Thursday, March 27, 2014

Storing Backbone Views In Element Data

The data() jQuery function let's us store arbitrary data in an element. It doesn't actually store it in the DOM, but it's an elegant means to associate arbitrary application data with an element. It removes unnecessary code and complexity — let jQuery handle it. I often find myself having to create structures in my code that look similar to what I have in the DOM, essentially duplicating it. There's often no need for this, because if it's data that's specifically related to an element, that's what data() is for.

Backbone views are one such example of something that could be stored this way. Views have an element, all the time. So rather than try to keep track of the view references inside your JavaScript code, just have the view attach itself of the element it's managing. Here's an example. In particular, here's the router code that instantiates the views.

var app = new (Backbone.Router.extend({
    
    routes: {
        'user/:id': 'routeUser',
        '*default': 'routeDefault'
    },
    
    routeUser: function( id ) {
        this.cleanup();
        new UserView({
            model: users.get( id )
        }).render();
    },
    
    routeDefault: function() {
        this.cleanup();
        new MainView().render();
    },
    
    cleanup: function() {
        var view = $( 'body' ).data( 'view' );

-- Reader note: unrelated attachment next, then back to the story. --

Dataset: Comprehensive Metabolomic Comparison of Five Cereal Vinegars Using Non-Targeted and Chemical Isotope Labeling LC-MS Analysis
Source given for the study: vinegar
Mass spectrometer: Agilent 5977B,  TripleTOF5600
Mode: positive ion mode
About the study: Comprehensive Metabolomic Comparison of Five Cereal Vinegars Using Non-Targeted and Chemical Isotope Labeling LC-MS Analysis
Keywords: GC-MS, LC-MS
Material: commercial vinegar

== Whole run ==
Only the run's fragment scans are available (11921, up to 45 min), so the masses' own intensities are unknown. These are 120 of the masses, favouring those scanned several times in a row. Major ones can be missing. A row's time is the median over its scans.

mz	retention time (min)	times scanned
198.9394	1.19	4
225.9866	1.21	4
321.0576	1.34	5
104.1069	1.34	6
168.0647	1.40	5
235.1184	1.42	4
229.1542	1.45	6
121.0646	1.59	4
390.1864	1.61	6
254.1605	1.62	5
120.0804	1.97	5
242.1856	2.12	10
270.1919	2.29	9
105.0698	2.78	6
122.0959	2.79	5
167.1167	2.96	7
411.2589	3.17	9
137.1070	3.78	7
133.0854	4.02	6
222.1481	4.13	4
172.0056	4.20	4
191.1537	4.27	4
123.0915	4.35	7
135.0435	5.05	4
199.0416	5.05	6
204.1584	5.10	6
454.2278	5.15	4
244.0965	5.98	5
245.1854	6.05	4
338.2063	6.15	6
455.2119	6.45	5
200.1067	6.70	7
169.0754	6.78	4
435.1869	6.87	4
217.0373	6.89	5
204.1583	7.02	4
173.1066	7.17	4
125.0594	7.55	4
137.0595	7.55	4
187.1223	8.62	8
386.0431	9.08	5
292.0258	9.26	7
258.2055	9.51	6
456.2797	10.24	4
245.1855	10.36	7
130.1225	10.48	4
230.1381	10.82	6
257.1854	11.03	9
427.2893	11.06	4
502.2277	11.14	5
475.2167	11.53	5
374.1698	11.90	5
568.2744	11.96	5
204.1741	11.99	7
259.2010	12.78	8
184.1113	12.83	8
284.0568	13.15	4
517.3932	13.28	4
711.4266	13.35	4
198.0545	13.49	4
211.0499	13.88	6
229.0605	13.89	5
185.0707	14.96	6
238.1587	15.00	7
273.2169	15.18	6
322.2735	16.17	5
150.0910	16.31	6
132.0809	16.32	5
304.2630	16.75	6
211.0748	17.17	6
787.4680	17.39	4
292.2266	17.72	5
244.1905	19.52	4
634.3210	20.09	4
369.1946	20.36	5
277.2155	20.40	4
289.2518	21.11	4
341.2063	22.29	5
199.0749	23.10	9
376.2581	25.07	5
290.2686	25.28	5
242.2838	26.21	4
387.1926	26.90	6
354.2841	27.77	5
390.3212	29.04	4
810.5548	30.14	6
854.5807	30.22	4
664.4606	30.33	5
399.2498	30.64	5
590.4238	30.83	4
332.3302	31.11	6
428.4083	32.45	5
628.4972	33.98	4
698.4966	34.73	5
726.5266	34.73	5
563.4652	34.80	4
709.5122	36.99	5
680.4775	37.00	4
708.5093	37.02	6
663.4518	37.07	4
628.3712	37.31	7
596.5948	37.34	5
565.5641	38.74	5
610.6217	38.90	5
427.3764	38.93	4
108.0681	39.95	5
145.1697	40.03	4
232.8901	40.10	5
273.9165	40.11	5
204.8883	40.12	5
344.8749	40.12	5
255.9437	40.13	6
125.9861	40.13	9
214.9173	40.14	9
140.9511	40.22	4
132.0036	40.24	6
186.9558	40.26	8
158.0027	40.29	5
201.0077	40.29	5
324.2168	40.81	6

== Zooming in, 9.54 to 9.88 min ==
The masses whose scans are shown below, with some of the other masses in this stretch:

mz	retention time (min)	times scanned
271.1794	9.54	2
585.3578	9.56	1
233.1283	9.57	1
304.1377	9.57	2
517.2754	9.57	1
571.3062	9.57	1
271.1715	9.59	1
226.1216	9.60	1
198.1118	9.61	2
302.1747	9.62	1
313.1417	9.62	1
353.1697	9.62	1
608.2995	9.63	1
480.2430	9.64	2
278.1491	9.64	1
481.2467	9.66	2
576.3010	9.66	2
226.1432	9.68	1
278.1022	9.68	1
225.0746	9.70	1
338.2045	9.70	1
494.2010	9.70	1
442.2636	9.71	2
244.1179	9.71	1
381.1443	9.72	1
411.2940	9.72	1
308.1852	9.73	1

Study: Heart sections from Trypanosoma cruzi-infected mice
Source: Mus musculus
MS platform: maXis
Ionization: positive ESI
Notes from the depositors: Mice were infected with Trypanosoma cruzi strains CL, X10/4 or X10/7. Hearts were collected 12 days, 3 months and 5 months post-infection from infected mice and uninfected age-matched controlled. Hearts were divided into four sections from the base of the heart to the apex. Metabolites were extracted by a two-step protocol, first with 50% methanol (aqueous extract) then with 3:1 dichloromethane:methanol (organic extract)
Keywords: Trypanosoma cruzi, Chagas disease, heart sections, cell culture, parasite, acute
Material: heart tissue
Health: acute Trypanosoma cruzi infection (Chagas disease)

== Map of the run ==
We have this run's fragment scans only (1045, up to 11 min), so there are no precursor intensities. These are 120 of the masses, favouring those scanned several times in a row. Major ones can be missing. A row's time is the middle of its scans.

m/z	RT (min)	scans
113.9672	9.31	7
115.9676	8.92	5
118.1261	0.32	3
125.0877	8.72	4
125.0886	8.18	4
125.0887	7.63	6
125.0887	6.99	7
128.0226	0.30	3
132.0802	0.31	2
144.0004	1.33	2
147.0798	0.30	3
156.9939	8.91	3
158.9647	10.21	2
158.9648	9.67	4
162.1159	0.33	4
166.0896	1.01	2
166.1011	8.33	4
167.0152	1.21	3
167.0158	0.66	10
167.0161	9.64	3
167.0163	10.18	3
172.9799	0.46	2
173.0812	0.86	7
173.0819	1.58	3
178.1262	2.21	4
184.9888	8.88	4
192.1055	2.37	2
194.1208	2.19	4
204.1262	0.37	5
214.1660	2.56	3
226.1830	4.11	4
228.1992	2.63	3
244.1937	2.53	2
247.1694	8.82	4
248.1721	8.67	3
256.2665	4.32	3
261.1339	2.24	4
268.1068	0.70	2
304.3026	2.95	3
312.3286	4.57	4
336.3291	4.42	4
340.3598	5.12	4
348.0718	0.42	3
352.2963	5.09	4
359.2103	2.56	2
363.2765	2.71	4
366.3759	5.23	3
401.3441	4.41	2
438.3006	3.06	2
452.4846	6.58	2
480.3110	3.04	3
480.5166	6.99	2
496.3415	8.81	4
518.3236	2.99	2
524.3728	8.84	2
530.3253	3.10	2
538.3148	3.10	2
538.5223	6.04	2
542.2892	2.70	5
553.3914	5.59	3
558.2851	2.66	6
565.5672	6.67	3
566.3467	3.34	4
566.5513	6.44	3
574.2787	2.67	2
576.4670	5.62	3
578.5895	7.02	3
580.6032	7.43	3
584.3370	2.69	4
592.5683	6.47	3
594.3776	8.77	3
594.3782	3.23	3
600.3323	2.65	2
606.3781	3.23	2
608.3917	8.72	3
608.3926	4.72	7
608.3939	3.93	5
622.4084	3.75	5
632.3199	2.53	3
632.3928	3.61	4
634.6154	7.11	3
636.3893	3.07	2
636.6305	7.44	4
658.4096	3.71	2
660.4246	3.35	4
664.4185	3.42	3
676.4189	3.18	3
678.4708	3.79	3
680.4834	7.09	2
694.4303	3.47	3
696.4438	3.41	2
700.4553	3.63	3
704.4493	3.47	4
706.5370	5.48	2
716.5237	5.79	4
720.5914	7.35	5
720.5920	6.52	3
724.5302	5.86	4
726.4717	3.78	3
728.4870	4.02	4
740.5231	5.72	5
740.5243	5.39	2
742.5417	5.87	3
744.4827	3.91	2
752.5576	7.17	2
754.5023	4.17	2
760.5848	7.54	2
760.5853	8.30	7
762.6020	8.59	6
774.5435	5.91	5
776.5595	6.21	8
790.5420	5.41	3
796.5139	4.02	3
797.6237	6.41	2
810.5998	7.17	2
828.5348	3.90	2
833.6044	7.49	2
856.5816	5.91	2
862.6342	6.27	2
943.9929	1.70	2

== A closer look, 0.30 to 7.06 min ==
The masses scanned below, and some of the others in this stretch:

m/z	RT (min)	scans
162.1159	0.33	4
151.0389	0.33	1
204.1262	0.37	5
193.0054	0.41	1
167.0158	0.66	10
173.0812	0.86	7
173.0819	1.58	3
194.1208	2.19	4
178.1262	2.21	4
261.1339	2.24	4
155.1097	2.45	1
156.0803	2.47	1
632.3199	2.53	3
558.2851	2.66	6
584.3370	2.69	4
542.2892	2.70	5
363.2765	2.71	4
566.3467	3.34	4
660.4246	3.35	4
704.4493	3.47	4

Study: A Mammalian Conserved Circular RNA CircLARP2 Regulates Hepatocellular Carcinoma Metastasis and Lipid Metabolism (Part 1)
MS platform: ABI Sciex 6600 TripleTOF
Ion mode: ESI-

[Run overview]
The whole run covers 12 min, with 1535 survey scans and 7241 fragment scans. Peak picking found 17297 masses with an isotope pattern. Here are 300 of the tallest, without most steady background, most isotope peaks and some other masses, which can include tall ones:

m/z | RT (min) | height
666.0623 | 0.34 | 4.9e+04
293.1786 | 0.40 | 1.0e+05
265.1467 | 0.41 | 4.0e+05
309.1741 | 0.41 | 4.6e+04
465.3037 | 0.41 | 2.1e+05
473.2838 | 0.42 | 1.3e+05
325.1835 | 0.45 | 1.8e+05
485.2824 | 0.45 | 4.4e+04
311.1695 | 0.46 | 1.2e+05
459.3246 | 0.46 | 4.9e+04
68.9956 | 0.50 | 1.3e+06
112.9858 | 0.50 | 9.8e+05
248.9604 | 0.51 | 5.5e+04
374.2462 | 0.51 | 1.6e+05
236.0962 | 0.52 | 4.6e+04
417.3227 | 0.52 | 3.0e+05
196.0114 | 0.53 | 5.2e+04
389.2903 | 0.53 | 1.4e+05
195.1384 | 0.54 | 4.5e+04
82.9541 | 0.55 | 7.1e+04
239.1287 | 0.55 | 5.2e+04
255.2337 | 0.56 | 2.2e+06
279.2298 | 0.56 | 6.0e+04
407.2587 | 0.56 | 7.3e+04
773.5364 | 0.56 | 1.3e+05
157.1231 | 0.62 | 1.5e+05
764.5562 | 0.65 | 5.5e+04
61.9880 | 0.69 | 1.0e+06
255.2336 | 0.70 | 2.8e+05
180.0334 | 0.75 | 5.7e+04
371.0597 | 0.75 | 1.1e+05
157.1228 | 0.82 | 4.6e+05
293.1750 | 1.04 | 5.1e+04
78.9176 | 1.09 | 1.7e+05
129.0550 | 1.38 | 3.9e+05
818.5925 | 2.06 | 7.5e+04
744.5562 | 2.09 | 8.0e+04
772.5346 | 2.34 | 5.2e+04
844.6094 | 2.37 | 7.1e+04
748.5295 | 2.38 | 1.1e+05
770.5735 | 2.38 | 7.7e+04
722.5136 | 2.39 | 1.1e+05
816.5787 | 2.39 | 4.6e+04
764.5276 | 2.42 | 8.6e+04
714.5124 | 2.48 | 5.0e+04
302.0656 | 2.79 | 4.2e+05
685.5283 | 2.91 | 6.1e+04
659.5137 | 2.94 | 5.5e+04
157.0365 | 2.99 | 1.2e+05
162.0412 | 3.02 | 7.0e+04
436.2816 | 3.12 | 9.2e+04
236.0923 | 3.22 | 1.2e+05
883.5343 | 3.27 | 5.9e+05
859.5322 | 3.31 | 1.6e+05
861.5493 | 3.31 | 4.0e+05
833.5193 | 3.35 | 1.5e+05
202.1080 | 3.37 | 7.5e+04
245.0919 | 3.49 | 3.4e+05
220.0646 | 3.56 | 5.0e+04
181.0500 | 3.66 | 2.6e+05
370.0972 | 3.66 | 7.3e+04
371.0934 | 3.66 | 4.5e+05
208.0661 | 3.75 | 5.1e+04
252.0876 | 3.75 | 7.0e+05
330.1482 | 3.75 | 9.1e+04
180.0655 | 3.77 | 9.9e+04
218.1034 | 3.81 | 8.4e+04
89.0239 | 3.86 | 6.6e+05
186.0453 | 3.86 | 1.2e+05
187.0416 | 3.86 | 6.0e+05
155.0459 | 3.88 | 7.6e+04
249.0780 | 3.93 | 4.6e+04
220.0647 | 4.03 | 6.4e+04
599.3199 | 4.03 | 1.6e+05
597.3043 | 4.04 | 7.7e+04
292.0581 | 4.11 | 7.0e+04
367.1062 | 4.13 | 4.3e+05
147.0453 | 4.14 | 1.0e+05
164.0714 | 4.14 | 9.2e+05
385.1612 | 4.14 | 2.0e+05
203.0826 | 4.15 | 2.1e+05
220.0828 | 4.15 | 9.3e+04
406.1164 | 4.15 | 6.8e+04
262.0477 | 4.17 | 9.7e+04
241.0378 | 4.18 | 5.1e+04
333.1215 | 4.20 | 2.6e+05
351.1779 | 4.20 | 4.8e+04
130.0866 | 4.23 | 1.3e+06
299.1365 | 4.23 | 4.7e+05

if ( view ) {
            view.remove();    
        }
    }
    
}))();

In both of these routes, we're just creating the instances, without actually storing the references, that's handled by the view itself. But before we do that, we use the cleanup() method, which actually deletes the existing view, if there is one. It does so by looking for view data in the body element. But how does the view instance get there in the first place?

var UserView = Backbone.View.extend({
    initialize: function() {
        this.$el.appendTo(
            $( 'body' ).data( 'view', this ) );
    }
});

Here, the view takes care of storing itself in the body element when it's first instantiated. This example does assume a fairly simple application structure, as in, only one view at a time. But the same approach could be used in a more elaborate scenario. For example, storing the view in the element itself, which makes the cleanup effort a little more difficult, but not impossible. For something like that, the :data selector would come in handy.